The delivery of health care in fixed facilities is military medicine’s largest mission, dwarfing all the others. At a cost of nearly $60 billion, the Military Health System (MHS) represents one of the most expensive components of the overall defense budget and is under constant scrutiny from Pentagon leaders. Former Assistant Secretary of Defense for Health Affairs Dr. Sue Bailey stated that “we are an HMO [health maintenance organization] that goes to war,” a statement that sums up a continuing concept regarding military medicine’s primary focus on beneficiary care at fixed facilities. Indeed, when physicians are tasked to deploy from hospitals in the United States to the combat zone, a regulation calls them “fillers,” and hospital personnel officers colloquially refer to the loss of skilled physicians as “the operational tax.”17
Regarding the combat medics’ role, the traditional conceptual framework for some medical leaders starts not at the point of injury but rather in the combat hospital (or forward surgical team): “Get the casualty to the hospital and we will take care of them.” This is a legacy of the Cold War era when the combination of massive casualties and limited far-forward capability meant few meaningful interventions were possible until the casualty reached a combat hospital.18 Today, we know the actions or inactions of the ground medic, flight medic, or junior battalion medical officer can mean the difference between delivering a salvageable casualty or a corpse to the combat hospital. We expect medics to perform life-saving treatment under the most difficult of circumstances, but we invest minimal institutional effort toward training them to a high level or insisting they train alongside physicians and nurses in our fixed military hospitals during peacetime.
In their defense, military medical leaders face a unique set of challenges combat arms commanders do not face. Combat arms commanders focus on preparing for war. When not deployed or in a recovery or support cycle, they are focused on training and preparing for the next mission. Conversely, the MHS is expected to perform its mission of delivering high-quality healthcare to military beneficiaries in its fixed facilities every day and be prepared to go to war at a moment’s notice. Historically, the overwhelming pressures of providing beneficiary care in clinics and hospitals have conspired to redirect resources away from maintaining or improving battlefield care skills during peacetime.19 Future efforts should be devoted to breaking free from this seemingly intractable constraint.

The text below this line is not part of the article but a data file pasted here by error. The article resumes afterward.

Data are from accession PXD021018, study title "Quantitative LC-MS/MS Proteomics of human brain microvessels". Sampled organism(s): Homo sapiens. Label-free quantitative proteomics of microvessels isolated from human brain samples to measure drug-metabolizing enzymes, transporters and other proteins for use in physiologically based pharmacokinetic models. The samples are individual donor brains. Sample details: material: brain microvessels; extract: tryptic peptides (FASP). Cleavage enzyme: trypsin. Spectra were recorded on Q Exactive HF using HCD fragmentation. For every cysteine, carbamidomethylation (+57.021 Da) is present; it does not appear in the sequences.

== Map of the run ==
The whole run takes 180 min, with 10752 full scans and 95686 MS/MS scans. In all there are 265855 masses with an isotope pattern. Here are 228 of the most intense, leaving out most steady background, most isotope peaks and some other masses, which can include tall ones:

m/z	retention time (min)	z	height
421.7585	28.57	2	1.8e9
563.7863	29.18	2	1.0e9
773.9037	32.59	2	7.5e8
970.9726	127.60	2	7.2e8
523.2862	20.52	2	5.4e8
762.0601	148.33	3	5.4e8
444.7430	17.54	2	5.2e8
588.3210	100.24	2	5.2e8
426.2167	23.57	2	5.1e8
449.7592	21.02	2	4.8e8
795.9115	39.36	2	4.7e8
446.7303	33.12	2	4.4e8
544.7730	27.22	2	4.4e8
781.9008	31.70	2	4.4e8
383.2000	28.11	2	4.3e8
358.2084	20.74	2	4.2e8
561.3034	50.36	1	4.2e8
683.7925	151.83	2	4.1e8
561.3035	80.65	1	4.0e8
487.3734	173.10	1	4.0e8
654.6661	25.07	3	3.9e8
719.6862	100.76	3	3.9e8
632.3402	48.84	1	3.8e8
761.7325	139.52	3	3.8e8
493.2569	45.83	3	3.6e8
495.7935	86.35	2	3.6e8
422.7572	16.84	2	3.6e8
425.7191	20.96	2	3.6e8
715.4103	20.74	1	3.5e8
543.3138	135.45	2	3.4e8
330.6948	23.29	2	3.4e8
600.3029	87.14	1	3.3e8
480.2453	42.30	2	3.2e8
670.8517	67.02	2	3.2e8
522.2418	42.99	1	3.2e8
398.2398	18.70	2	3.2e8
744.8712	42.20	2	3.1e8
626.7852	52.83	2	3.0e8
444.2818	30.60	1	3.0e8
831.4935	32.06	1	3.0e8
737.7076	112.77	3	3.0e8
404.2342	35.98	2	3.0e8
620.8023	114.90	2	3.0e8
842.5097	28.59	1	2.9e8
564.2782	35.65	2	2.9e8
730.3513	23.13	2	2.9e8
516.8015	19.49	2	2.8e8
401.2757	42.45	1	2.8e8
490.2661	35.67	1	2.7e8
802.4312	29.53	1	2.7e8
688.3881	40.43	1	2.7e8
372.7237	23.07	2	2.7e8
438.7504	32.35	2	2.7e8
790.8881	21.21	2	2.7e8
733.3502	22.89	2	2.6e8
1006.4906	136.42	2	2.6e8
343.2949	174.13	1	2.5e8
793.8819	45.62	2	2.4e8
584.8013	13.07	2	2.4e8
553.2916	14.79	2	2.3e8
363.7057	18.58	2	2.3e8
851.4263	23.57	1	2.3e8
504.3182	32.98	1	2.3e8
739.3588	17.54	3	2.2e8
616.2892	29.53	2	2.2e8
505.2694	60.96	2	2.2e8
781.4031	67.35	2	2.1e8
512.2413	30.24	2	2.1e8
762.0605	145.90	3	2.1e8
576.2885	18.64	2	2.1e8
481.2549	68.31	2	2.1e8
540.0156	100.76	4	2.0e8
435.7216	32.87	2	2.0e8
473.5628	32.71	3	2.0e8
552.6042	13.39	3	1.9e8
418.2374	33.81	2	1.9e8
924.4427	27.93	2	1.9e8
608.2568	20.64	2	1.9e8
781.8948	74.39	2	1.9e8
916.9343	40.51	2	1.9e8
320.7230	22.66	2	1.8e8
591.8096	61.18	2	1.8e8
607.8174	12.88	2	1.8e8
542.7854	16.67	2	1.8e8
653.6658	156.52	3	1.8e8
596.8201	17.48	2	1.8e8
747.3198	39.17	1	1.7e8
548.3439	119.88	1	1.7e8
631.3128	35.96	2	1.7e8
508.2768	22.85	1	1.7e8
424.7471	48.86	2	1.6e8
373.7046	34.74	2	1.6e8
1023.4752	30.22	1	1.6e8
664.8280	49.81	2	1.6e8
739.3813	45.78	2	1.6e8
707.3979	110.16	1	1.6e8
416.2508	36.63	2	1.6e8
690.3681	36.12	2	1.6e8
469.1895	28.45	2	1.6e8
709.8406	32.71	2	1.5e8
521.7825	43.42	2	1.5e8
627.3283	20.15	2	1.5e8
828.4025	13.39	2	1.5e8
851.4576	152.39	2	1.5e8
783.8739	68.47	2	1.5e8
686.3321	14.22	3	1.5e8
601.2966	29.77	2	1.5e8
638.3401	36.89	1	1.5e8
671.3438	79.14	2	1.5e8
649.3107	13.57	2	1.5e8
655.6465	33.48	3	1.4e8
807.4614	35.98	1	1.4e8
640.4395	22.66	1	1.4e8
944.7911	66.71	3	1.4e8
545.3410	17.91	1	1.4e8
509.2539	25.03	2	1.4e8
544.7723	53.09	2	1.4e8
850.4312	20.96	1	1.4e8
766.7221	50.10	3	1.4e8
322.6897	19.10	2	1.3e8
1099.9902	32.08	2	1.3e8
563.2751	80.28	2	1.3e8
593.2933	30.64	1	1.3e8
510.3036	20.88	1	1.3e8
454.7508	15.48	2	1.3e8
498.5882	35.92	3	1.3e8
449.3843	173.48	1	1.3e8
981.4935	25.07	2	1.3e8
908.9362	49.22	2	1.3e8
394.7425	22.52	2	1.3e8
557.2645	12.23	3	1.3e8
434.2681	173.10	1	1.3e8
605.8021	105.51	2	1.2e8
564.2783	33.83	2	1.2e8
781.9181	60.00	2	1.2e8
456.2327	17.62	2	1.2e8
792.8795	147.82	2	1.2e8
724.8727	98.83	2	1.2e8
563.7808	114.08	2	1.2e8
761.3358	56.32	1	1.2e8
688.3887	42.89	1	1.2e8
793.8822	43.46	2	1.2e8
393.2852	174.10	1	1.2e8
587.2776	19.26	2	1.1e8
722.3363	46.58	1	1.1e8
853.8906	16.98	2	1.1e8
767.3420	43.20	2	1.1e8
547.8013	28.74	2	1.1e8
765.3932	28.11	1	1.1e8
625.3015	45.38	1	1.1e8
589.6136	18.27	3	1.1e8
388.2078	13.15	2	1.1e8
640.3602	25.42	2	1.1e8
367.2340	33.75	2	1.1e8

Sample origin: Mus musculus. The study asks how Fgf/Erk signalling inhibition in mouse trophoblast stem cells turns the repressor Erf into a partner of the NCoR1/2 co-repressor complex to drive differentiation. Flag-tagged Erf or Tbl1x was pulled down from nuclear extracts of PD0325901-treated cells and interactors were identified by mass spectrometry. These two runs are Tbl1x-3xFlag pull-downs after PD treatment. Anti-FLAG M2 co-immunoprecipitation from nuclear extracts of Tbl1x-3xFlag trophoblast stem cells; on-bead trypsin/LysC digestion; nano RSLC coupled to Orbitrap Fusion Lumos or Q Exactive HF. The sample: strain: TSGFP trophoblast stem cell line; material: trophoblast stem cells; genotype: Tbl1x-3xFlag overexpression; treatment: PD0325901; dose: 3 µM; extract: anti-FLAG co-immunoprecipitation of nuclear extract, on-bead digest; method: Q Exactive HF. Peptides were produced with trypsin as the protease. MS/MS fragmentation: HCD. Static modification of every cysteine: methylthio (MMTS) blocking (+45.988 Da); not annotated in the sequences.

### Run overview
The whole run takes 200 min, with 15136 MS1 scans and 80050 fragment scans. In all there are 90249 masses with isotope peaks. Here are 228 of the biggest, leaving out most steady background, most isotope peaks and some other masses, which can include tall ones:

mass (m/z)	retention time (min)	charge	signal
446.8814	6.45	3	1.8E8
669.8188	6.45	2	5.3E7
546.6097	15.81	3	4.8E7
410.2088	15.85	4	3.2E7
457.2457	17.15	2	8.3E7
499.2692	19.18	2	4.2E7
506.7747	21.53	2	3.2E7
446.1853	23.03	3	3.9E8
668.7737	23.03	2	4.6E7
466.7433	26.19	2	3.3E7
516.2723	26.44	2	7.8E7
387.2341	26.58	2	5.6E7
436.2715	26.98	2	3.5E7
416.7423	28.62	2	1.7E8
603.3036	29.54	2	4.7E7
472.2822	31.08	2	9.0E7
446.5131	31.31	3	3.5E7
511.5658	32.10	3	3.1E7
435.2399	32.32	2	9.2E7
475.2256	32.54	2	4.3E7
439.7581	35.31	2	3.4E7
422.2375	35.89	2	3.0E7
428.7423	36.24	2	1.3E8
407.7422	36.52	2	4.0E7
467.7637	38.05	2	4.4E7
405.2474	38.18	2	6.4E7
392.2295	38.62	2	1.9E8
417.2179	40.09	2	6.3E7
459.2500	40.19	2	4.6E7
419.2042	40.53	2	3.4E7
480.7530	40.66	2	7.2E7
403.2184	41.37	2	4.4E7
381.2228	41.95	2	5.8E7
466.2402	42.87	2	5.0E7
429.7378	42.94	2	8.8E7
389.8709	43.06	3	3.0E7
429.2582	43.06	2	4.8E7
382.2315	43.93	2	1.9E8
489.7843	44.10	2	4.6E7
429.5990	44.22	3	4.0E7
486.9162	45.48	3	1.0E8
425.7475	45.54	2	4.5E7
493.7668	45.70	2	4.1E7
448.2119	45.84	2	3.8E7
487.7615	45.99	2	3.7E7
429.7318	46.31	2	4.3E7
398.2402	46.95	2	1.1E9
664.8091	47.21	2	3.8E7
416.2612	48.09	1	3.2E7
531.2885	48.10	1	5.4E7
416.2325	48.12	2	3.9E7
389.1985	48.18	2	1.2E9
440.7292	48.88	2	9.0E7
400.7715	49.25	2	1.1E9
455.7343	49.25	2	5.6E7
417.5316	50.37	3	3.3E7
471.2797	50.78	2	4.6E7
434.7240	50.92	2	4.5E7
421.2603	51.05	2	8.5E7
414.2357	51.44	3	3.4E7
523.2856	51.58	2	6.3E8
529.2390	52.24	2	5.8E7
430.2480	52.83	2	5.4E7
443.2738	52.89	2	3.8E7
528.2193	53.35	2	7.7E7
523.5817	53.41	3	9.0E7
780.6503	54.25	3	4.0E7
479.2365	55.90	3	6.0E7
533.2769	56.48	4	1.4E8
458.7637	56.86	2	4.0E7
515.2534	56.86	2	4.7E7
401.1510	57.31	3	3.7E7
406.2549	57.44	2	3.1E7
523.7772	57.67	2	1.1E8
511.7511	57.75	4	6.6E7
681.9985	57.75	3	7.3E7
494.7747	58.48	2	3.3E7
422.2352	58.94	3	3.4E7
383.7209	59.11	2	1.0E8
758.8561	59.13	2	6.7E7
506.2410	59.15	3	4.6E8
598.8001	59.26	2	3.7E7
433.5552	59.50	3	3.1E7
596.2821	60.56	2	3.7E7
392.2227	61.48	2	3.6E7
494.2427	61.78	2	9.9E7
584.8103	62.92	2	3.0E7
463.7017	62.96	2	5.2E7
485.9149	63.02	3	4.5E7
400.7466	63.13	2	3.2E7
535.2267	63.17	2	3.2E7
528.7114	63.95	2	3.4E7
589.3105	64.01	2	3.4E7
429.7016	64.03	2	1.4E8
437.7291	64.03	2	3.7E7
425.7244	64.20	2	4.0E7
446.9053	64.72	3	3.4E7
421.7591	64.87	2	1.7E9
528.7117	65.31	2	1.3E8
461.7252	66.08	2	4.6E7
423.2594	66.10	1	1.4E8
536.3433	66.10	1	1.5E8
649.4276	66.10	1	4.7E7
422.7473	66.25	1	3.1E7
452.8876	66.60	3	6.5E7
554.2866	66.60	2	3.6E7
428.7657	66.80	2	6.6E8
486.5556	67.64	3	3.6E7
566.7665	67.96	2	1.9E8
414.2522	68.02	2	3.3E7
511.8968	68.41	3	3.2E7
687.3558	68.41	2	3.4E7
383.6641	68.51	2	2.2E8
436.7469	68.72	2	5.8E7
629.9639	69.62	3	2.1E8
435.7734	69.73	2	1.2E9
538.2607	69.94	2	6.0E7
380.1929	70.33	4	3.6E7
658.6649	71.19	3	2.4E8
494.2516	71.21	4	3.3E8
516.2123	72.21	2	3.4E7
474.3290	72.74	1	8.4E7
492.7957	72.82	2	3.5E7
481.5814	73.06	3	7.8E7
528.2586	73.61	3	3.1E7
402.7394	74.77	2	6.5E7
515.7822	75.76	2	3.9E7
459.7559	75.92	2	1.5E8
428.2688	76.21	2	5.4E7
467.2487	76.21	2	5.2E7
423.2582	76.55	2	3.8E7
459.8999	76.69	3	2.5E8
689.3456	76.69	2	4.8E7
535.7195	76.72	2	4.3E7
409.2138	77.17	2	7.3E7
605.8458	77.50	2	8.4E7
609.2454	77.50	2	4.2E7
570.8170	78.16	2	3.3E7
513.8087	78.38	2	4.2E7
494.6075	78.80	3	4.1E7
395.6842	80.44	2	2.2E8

If history is any guide, making significant interwar advancements in battlefield medical care will be difficult. As the current conflicts end, repeating the narrative of low case fatality and high survival rates without a comprehensive and sober review of both successes and where improvements could be made risks impeding the ability to truly learn the lessons that would improve the survival of Soldiers, Marines, Sailors, and Airmen in the next conflict.
As a call to action, the following steps offer a potential way forward to overcome these five challenges.
Addressing leadership, strategy, metrics, workforce, and patient outcomes is the common methodology for promoting excellence in hospital-based healthcare. The same methodology could be used to improve care forward of the hospital. Such a program would require a significant realignment of resources and priorities within military medicine that would challenge existing bureaucratic and leadership hierarchies. Acting on what we have learned to prepare for the next conflict in a resource-constrained interwar period will challenge our medical leaders. Civilians can operate peacetime hospital systems, perhaps even more efficiently than the military. Yet ultimately, going to war is the unique mission of military medicine that distinguishes us from civilian healthcare and justifies our cost to the Nation. If military medicine cannot demonstrate ownership of and expertise in its quintessential mission, prehospital and battlefield trauma care, we must ask ourselves why military medicine exists. JFQ